Tamil people (Tamil: தமிழர், tamiḻar ?), also called Tamils or Tamilians, are a linguistic group native to Tamil Nadu, a state in India and the north-eastern region of Sri Lanka. They speak Tamil (தமிழ்), with a recorded history going back two millennia. Emigrant communities are found across the world, notably Malaysia, Canada, Singapore, and the UK. The Tamils are mostly Hindus with sizable Christian and Muslim populations.
Tamil was the first Indian language to be given classical status. It has the oldest extant literature amongst other Dravidian languages. The art and architecture of the Tamil people encompass some of the notable contributions of India and South-East Asia to the art world. The famous Nataraja sculpture became a universal symbol of Hinduism. The music, the temple architecture and the stylised sculptures favoured by the Tamil people in their ancient nation are still being learnt and practiced. Thus, Tamils have been referred to as the last surviving classical civilisation on Earth. The Pallava script, a variant of Southern Brahmi used by the Tamil Pallava dynasty, was the basis of several of the writing systems of Southeast Asia, including the Burmese, Khmer, Thai, Lao and Javanese scripts.
The Jaffna kingdom
, also known as Kingdom of Aryacakravarti
, of modern northern Sri Lanka
came into existence after the invasion of Magha
, who is said to have been from Kalinga
, in India. It eventually became a tribute paying feudatory of the Pandyan Empire
in modern South India
in 1258, gaining independence later with the fragmentation of the Pandyan control. For a brief period, in the early to mid-fourteenth century, it was an ascendant power in the island of Sri Lanka when all regional kingdoms accepted subordination. However, the kingdom was eventually overpowered by the rival Kotte Kingdom
, around 1450. It was freed of Kotte
control in 1467 its subsequent rulers directed their energies towards consolidating its economic potential by maximising revenue from pearls
exports and land revenue. It was less feudal
than most of other regional kingdoms in the island of Sri Lanka of the same period. During this period, important local Tamil
literature was produced and Hindu
temples were built including an academy for language advancement.
The arrival of the Portuguese colonial power to the island of Sri Lanka in 1505, and its strategic location in the Palk Strait connecting all interior Sinhalese kingdoms to South India, created political problems. Many of its kings confronted and ultimately made peace with the Portuguese colonials. In 1617, Cankili II, an usurper to the throne, confronted the Portuguese but was defeated, thus bringing the kingdom’s independent existence to an end in 1619.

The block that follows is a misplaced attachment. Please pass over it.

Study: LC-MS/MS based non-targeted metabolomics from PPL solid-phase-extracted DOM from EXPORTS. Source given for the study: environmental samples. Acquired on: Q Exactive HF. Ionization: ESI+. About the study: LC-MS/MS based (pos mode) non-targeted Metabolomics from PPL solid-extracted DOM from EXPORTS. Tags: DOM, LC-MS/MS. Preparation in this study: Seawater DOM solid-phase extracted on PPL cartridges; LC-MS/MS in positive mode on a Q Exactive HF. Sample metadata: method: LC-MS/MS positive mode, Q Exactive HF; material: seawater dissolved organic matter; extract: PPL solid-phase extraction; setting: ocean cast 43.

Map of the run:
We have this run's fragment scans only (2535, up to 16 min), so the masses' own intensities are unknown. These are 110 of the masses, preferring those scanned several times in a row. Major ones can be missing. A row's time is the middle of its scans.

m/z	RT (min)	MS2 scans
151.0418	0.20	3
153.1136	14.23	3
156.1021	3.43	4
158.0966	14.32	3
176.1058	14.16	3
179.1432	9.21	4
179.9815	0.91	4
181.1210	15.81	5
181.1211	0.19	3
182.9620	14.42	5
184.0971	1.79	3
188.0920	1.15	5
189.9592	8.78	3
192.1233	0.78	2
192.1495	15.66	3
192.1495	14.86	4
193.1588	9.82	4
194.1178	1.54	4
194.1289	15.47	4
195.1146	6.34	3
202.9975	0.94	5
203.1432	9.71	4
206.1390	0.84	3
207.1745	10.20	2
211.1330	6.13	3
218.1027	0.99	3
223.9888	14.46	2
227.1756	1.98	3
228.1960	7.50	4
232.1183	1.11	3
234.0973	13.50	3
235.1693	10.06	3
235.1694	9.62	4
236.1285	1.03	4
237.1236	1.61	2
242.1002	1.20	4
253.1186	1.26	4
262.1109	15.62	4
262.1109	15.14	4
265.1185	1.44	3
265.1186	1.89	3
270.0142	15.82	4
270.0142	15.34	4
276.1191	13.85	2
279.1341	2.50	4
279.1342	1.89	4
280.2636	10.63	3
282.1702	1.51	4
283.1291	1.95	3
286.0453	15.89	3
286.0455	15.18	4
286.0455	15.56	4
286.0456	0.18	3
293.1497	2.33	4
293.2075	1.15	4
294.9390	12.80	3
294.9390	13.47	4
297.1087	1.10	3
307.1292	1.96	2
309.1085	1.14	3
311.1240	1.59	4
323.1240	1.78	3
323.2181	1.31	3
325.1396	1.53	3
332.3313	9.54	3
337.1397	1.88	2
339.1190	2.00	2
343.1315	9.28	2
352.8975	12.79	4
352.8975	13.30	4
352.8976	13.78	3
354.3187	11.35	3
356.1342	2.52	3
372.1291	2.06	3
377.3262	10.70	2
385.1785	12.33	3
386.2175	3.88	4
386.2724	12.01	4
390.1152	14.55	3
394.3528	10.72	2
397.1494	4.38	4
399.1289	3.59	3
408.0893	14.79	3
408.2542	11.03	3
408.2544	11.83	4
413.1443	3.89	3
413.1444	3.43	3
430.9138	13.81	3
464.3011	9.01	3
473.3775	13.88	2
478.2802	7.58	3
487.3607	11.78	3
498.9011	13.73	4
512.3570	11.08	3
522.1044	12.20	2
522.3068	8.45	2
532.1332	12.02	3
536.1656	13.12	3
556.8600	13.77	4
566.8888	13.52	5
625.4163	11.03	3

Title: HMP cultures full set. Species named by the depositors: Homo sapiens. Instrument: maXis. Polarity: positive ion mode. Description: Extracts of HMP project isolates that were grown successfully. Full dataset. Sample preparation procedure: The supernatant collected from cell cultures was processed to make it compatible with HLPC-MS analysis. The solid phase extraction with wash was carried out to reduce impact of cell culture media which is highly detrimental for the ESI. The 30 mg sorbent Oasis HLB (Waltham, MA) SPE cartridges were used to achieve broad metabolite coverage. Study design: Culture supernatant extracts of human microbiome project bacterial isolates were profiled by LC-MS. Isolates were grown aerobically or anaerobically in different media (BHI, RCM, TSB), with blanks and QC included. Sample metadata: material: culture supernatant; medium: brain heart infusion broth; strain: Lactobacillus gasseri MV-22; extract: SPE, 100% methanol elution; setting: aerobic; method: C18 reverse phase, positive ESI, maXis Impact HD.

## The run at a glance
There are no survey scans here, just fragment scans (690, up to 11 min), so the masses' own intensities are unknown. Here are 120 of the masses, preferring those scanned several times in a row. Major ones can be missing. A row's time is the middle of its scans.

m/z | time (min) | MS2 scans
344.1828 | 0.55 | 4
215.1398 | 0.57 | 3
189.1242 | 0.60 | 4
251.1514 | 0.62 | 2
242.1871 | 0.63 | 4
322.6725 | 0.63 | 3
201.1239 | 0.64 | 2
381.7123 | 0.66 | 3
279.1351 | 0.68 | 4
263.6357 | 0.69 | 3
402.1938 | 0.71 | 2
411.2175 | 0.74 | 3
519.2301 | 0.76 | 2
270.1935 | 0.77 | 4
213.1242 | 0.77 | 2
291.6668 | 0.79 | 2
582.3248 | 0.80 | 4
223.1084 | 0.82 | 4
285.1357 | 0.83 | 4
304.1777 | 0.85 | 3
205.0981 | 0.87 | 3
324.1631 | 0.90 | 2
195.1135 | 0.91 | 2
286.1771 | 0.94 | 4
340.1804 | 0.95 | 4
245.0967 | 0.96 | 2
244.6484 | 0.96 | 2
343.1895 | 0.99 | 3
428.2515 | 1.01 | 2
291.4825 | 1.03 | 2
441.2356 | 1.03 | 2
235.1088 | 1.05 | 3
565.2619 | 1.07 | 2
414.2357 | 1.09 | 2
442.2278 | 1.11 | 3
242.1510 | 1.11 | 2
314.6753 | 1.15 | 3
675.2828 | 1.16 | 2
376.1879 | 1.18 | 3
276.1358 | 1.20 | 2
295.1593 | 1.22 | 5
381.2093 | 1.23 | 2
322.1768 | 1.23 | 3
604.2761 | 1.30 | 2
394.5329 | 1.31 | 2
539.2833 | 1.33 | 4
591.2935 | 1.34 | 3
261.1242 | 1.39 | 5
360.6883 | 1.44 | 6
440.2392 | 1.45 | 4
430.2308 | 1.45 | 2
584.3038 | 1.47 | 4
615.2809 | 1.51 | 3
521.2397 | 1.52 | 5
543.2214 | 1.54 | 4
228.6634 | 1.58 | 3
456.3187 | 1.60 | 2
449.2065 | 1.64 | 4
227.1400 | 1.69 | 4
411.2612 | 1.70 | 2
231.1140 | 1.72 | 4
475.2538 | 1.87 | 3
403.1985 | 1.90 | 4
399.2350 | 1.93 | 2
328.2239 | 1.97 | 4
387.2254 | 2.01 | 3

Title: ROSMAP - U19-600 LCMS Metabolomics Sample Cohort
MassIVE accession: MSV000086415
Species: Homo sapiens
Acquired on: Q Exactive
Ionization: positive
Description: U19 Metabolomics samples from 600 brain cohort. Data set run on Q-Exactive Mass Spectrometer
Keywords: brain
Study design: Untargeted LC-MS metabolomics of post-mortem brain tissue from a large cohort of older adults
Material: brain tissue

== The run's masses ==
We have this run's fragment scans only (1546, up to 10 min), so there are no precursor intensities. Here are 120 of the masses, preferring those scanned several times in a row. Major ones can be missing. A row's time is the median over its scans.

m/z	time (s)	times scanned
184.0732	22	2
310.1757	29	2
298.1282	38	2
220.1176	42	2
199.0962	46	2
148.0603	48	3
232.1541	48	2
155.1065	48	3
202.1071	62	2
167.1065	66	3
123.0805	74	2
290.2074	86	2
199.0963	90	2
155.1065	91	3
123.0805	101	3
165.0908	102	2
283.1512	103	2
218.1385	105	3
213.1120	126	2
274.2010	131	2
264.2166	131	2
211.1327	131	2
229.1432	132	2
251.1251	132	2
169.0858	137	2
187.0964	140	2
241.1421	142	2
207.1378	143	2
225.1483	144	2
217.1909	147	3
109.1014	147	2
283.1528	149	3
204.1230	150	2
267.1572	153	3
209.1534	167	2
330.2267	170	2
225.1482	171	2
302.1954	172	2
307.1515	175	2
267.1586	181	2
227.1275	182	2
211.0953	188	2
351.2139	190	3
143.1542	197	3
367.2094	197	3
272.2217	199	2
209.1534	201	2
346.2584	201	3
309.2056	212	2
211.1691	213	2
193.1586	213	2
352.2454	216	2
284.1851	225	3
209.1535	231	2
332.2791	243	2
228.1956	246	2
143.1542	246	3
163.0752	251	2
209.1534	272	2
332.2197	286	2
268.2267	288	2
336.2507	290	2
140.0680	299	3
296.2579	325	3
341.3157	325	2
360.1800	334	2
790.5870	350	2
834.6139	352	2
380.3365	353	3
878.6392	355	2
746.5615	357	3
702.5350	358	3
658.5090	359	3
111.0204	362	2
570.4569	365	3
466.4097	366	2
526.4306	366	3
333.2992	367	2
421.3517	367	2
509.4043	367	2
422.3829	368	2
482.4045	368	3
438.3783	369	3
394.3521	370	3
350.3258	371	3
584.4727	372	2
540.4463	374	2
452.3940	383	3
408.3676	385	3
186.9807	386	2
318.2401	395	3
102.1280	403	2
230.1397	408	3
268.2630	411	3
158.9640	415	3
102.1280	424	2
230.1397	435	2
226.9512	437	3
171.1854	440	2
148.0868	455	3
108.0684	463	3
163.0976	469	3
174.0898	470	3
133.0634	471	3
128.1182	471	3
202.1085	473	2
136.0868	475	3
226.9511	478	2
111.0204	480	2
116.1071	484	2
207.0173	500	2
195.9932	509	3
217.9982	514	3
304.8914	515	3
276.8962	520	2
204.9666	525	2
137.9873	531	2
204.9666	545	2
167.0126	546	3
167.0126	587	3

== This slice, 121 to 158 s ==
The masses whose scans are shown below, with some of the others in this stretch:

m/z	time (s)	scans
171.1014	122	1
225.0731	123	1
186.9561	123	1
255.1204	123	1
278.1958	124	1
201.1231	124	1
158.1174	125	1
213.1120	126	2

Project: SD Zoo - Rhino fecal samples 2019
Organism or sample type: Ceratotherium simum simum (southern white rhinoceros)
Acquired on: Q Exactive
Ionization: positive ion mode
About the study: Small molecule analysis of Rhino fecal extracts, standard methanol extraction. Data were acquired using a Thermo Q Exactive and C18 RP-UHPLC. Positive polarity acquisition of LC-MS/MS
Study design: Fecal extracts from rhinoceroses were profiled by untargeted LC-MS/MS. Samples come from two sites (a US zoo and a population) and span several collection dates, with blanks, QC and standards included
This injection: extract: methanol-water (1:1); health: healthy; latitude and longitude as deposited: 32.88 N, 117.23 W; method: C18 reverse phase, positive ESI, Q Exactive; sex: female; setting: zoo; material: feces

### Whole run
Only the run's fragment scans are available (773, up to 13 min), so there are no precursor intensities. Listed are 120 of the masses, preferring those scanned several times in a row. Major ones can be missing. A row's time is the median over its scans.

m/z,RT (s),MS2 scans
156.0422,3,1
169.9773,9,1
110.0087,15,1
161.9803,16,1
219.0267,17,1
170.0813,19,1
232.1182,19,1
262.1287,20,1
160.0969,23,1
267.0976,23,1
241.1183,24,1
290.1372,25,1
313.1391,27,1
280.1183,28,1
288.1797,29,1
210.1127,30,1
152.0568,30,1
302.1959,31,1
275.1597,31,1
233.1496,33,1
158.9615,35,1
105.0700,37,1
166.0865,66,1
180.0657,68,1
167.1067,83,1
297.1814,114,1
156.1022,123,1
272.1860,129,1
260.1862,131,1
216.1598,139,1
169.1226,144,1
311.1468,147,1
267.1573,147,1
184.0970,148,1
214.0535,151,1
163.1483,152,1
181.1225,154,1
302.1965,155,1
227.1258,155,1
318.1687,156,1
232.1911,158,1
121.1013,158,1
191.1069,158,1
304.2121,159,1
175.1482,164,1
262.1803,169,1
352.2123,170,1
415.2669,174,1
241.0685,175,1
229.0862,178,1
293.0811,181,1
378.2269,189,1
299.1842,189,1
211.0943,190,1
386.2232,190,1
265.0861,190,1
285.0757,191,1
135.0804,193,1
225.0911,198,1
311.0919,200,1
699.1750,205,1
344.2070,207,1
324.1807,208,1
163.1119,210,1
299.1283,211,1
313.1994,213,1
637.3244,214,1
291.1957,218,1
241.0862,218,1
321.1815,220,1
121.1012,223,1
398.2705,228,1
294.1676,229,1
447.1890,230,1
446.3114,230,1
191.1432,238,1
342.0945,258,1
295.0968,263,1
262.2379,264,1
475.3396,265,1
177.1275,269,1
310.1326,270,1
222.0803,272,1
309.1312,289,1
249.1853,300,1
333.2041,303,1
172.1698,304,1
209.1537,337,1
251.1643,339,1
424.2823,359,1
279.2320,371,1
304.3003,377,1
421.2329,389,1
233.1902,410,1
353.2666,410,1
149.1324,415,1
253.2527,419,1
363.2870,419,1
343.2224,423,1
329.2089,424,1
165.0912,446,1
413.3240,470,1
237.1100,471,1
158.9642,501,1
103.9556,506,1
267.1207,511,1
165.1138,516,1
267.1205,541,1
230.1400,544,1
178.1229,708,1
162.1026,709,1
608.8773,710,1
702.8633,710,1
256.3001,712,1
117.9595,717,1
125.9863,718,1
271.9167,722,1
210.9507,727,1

Srīnivāsa Aiyangār Rāmānujan better known as Srinivasa Iyengar Ramanujan was an Indian mathematician and self taught genius who, with almost no formal training in pure mathematics, made substantial contributions to mathematical analysis, number theory, infinite series and continued fractions. Born and raised in Erode, Tamil Nadu, India, Ramanujan first encountered formal mathematics at age 10. He demonstrated a natural ability, and was given books on advanced trigonometry written by S L Loney. He had mastered them by age 12, and even discovered theorems of his own. He demonstrated unusual mathematical skills at school, winning accolades and awards. By 17, Ramanujan conducted his own mathematical research on Bernoulli numbers and the Euler–Mascheroni constant. He received a scholarship to study at Government College in Kumbakonam, but lost it when he failed his non-mathematical coursework. He joined another college to pursue independent mathematical research, working as a clerk in the Accountant-General's office at the Madras Port Trust Office to support himself. In 1912–1913, he sent samples of his theorems to three academics at the University of Cambridge. Only G. H. Hardy recognized the brilliance of his work, subsequently inviting Ramanujan to visit and work with him at Cambridge. He became a Fellow of the Royal Society and a Fellow of Trinity College, Cambridge, dying of illness, malnutrition and possibly liver infection in 1920 at the age of 32. During his short lifetime, Ramanujan independently compiled nearly 3900 results (mostly identities and equations). Although a small number of these results were actually false and some were already known, most of his claims have now been proven correct. He stated results that were both original and highly unconventional, such as the Ramanujan prime and the Ramanujan theta function, and these have inspired a vast amount of further research. However, some of his major discoveries have been rather slow to enter the mathematical mainstream. Recently, Ramanujan's formulae have found applications in crystallography and string theory. The Ramanujan Journal, an international publication, was launched to publish work in all areas of mathematics influenced by his work.